This time an 800w Dutch made model which looks fairly robust and hopefully will last the rest of the trip)?

After deciding not to try for Ethiopian and Sudanese visas in Kampala as we had heard from Swedes Chris & Mia that they had just got theirs in Nairobi without trouble, nor to buy new tyres for Tin Can yet as they are apparently cheaper in Kenya, we headed East towards the Nile River at Jinja in eastern Uganda. (As an aside, we camped next to an Austrian couple in Kampala traveling south in a Defender who had Cooper Discover Mud Terrain tyres which were coming apart at the sidewalls with long cracks after only 10,000kms?

He was most upset as he couldn’t make a warranty claim in Uganda and was up for $1,500 for new tyres)! Methinks we won’t get Cooper tyres in Nairobi but will stick to the pricier BF Goodrich AT?
Jinja is an attractive town on the banks of the Nile. We stayed at Nile River Camp GPS  which is very nice with a pool, bar and excellent restaurant on the Nile some 8kms North of Jinja. Run by South Africans – and even has hot showers that work and a swimming pool! There were a lot of young backpackers in Jinja and the River Camp doing things like whitewater rafting and canoeing on the Nile as well as paintball fighting.

After two days at Jinja catching up on chores like blogging and washing, we bade Uganda fair well and headed to the Kenyan border at Totoro and the road to Eldoret and Lake Nakuru. We liked Uganda a lot despite its general air of disorder and chaos (especially in Kampala) and would recommend a visit to anyone. There was never any threat or problem that we were aware of- quite the contrary with locals trying to be very helpful and friendly. It is a green and tropical country with interesting scenery and generally OK roads.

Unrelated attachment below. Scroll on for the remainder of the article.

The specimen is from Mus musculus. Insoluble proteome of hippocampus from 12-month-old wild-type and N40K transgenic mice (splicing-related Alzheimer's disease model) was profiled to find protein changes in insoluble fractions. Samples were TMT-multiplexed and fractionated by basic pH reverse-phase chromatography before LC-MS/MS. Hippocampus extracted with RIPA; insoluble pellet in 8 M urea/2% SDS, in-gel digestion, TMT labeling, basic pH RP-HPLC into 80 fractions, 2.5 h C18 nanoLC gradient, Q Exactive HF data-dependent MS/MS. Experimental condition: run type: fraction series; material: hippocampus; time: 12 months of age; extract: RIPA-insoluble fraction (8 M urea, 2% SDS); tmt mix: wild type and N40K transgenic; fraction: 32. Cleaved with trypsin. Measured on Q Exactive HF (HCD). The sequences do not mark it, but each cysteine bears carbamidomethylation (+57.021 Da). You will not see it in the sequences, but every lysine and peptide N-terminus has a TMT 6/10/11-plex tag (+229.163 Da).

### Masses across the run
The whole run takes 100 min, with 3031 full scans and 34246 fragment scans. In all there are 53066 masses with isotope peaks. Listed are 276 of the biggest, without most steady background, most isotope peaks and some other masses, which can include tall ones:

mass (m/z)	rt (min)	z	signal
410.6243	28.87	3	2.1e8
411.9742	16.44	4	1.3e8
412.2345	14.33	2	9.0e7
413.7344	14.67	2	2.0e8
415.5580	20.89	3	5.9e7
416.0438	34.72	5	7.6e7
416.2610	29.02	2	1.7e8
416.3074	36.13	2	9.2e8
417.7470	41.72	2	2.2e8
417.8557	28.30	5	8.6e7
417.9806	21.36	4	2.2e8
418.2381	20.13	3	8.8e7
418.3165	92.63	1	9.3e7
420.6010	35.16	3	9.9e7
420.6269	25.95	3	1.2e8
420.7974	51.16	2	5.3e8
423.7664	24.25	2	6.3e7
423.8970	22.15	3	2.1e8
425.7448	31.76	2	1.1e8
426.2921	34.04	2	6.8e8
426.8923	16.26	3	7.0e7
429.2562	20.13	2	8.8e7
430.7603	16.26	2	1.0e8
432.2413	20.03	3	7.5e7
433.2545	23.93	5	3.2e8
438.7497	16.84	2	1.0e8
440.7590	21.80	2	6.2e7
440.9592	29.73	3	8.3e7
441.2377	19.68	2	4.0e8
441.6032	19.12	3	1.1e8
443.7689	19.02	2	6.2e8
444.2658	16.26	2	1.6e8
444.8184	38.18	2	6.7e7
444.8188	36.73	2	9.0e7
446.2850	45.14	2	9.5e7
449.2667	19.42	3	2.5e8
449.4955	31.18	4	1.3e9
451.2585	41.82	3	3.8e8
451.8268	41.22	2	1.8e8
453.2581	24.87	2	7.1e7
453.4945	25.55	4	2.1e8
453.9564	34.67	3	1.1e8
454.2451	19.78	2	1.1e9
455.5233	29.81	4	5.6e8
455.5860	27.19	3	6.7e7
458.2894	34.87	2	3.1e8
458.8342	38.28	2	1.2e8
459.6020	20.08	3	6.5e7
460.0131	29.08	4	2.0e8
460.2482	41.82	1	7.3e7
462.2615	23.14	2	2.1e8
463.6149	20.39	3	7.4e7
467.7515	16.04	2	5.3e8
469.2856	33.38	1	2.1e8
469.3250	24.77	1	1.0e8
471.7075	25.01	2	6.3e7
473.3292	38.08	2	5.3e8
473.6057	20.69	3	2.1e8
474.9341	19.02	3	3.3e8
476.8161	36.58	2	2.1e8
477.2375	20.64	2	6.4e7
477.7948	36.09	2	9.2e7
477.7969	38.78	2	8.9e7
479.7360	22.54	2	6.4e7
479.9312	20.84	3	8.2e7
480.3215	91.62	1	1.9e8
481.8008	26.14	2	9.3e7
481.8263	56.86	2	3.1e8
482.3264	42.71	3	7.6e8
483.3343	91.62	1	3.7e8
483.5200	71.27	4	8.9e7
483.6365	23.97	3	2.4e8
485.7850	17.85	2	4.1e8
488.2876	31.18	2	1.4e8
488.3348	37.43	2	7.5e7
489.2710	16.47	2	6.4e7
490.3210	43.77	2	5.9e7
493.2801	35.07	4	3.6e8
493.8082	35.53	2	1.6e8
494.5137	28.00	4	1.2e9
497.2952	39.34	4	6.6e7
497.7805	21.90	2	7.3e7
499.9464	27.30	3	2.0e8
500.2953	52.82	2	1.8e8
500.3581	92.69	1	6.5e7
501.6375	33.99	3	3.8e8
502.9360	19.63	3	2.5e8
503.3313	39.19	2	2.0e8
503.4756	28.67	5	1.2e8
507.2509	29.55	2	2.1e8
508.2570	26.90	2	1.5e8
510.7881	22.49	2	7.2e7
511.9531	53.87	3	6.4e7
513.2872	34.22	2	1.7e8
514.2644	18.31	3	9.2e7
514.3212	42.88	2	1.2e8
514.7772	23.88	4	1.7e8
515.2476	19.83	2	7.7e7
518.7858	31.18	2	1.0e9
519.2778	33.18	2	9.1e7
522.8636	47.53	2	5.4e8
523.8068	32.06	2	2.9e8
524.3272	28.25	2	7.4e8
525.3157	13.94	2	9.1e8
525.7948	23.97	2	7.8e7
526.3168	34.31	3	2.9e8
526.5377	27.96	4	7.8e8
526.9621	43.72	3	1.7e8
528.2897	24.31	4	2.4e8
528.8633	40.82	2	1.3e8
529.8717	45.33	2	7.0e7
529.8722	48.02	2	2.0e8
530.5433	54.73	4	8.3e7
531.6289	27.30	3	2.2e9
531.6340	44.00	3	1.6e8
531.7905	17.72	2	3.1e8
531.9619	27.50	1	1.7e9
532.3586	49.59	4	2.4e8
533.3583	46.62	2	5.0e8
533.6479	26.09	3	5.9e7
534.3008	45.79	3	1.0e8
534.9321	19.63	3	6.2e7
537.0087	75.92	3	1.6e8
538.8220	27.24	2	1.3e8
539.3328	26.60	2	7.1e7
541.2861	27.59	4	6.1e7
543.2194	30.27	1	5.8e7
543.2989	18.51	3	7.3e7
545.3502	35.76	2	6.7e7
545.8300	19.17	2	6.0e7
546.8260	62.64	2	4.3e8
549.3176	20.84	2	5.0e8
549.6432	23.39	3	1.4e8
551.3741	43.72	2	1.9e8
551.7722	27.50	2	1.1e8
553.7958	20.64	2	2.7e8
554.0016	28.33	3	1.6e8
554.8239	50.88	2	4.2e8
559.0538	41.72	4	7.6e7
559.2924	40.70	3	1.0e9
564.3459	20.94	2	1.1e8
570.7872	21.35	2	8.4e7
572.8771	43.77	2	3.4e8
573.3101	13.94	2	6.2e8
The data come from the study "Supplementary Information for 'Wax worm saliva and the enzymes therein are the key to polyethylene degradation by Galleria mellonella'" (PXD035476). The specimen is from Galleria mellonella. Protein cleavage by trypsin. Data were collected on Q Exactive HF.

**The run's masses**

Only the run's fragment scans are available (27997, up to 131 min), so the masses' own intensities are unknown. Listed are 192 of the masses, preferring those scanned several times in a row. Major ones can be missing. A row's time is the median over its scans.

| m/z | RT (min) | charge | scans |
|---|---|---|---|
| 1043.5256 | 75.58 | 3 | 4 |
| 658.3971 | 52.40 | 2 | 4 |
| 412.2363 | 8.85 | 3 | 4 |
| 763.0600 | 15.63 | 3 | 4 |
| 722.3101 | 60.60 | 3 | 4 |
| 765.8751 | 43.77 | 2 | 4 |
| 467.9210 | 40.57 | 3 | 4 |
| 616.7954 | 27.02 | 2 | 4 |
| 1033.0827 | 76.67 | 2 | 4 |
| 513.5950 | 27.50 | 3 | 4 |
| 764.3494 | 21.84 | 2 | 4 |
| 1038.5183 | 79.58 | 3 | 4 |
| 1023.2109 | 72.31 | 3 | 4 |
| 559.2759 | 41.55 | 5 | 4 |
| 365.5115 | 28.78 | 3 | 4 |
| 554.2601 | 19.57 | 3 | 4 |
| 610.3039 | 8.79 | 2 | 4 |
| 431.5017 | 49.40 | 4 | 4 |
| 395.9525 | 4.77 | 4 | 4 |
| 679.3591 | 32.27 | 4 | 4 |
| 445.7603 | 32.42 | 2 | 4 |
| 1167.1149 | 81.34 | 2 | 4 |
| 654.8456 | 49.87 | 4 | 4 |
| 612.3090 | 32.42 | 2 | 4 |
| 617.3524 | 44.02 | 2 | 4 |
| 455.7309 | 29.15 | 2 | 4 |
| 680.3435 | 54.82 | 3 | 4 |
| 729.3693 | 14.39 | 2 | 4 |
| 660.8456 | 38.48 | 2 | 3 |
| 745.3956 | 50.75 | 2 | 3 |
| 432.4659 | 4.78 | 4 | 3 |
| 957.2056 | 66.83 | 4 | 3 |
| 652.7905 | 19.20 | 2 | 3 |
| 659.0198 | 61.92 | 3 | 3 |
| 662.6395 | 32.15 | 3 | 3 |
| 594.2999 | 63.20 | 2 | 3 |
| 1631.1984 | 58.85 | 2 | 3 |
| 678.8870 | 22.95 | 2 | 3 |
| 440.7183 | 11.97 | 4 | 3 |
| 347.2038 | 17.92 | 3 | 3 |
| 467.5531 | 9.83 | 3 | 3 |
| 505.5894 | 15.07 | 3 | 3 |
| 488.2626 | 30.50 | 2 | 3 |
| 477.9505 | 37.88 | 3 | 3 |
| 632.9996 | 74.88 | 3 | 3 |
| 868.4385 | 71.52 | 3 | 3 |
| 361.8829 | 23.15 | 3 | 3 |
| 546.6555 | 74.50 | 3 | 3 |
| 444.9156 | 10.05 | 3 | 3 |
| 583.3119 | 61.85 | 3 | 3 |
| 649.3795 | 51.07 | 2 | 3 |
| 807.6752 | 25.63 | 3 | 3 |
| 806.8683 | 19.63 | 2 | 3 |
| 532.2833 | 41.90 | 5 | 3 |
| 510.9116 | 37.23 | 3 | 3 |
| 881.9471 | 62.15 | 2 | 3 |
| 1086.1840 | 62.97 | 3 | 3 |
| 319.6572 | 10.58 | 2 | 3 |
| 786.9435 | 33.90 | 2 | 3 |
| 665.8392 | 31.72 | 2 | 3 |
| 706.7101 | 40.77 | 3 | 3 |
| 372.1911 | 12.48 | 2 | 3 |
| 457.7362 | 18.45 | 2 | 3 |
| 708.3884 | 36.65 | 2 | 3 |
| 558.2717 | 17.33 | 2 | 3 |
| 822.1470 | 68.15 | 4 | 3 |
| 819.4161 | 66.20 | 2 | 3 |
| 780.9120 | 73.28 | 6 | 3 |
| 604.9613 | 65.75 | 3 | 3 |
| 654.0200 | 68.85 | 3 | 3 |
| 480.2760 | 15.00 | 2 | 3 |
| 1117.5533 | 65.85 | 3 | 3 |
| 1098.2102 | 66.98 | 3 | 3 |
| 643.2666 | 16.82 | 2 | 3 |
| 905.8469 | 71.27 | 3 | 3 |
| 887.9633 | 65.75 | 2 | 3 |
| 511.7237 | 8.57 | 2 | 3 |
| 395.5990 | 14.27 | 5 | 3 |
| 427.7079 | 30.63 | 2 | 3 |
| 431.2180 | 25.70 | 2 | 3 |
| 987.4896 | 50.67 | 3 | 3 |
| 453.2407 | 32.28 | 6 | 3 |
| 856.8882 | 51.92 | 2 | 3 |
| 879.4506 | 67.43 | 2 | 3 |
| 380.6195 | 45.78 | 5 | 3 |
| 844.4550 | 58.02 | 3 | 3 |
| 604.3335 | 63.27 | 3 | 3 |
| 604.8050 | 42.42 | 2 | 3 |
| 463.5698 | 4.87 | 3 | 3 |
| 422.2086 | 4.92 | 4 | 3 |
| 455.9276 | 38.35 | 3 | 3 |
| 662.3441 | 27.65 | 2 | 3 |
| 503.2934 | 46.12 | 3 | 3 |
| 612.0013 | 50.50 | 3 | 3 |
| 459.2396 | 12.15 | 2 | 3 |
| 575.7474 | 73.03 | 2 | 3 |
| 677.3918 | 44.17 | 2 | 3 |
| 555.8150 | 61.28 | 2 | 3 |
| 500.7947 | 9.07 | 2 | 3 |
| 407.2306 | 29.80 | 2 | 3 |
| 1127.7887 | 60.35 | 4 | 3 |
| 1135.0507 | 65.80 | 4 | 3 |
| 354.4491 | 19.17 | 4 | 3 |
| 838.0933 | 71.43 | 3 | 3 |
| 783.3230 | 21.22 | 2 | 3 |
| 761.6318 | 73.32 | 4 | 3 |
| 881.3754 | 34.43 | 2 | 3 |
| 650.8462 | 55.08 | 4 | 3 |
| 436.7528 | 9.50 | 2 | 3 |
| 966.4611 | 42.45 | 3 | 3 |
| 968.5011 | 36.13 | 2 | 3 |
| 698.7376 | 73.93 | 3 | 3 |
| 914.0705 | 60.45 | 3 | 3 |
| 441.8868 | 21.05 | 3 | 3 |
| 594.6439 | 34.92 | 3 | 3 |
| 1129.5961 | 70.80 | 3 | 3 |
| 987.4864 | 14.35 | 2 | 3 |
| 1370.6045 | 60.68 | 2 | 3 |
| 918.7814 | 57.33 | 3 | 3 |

We crossed the border into Kenya at Mabale uneventfully despite a “fixer” who helped us uninvited through the process and was annoyed that he only got $5 for his pains rather than $10! Those guys annoy me! We paid our $40 Kenya road tax and $50 Visa costs and were in! Let’s hope Kenya (and particularly Nairobi {or “Nairobbery” as its known} with its reputation for crime) can be as pleasant as Uganda?….

If you want to go on your own adventure through Africa, you might want to have a look at 4×4 hire to find the best vehicle for your adventure.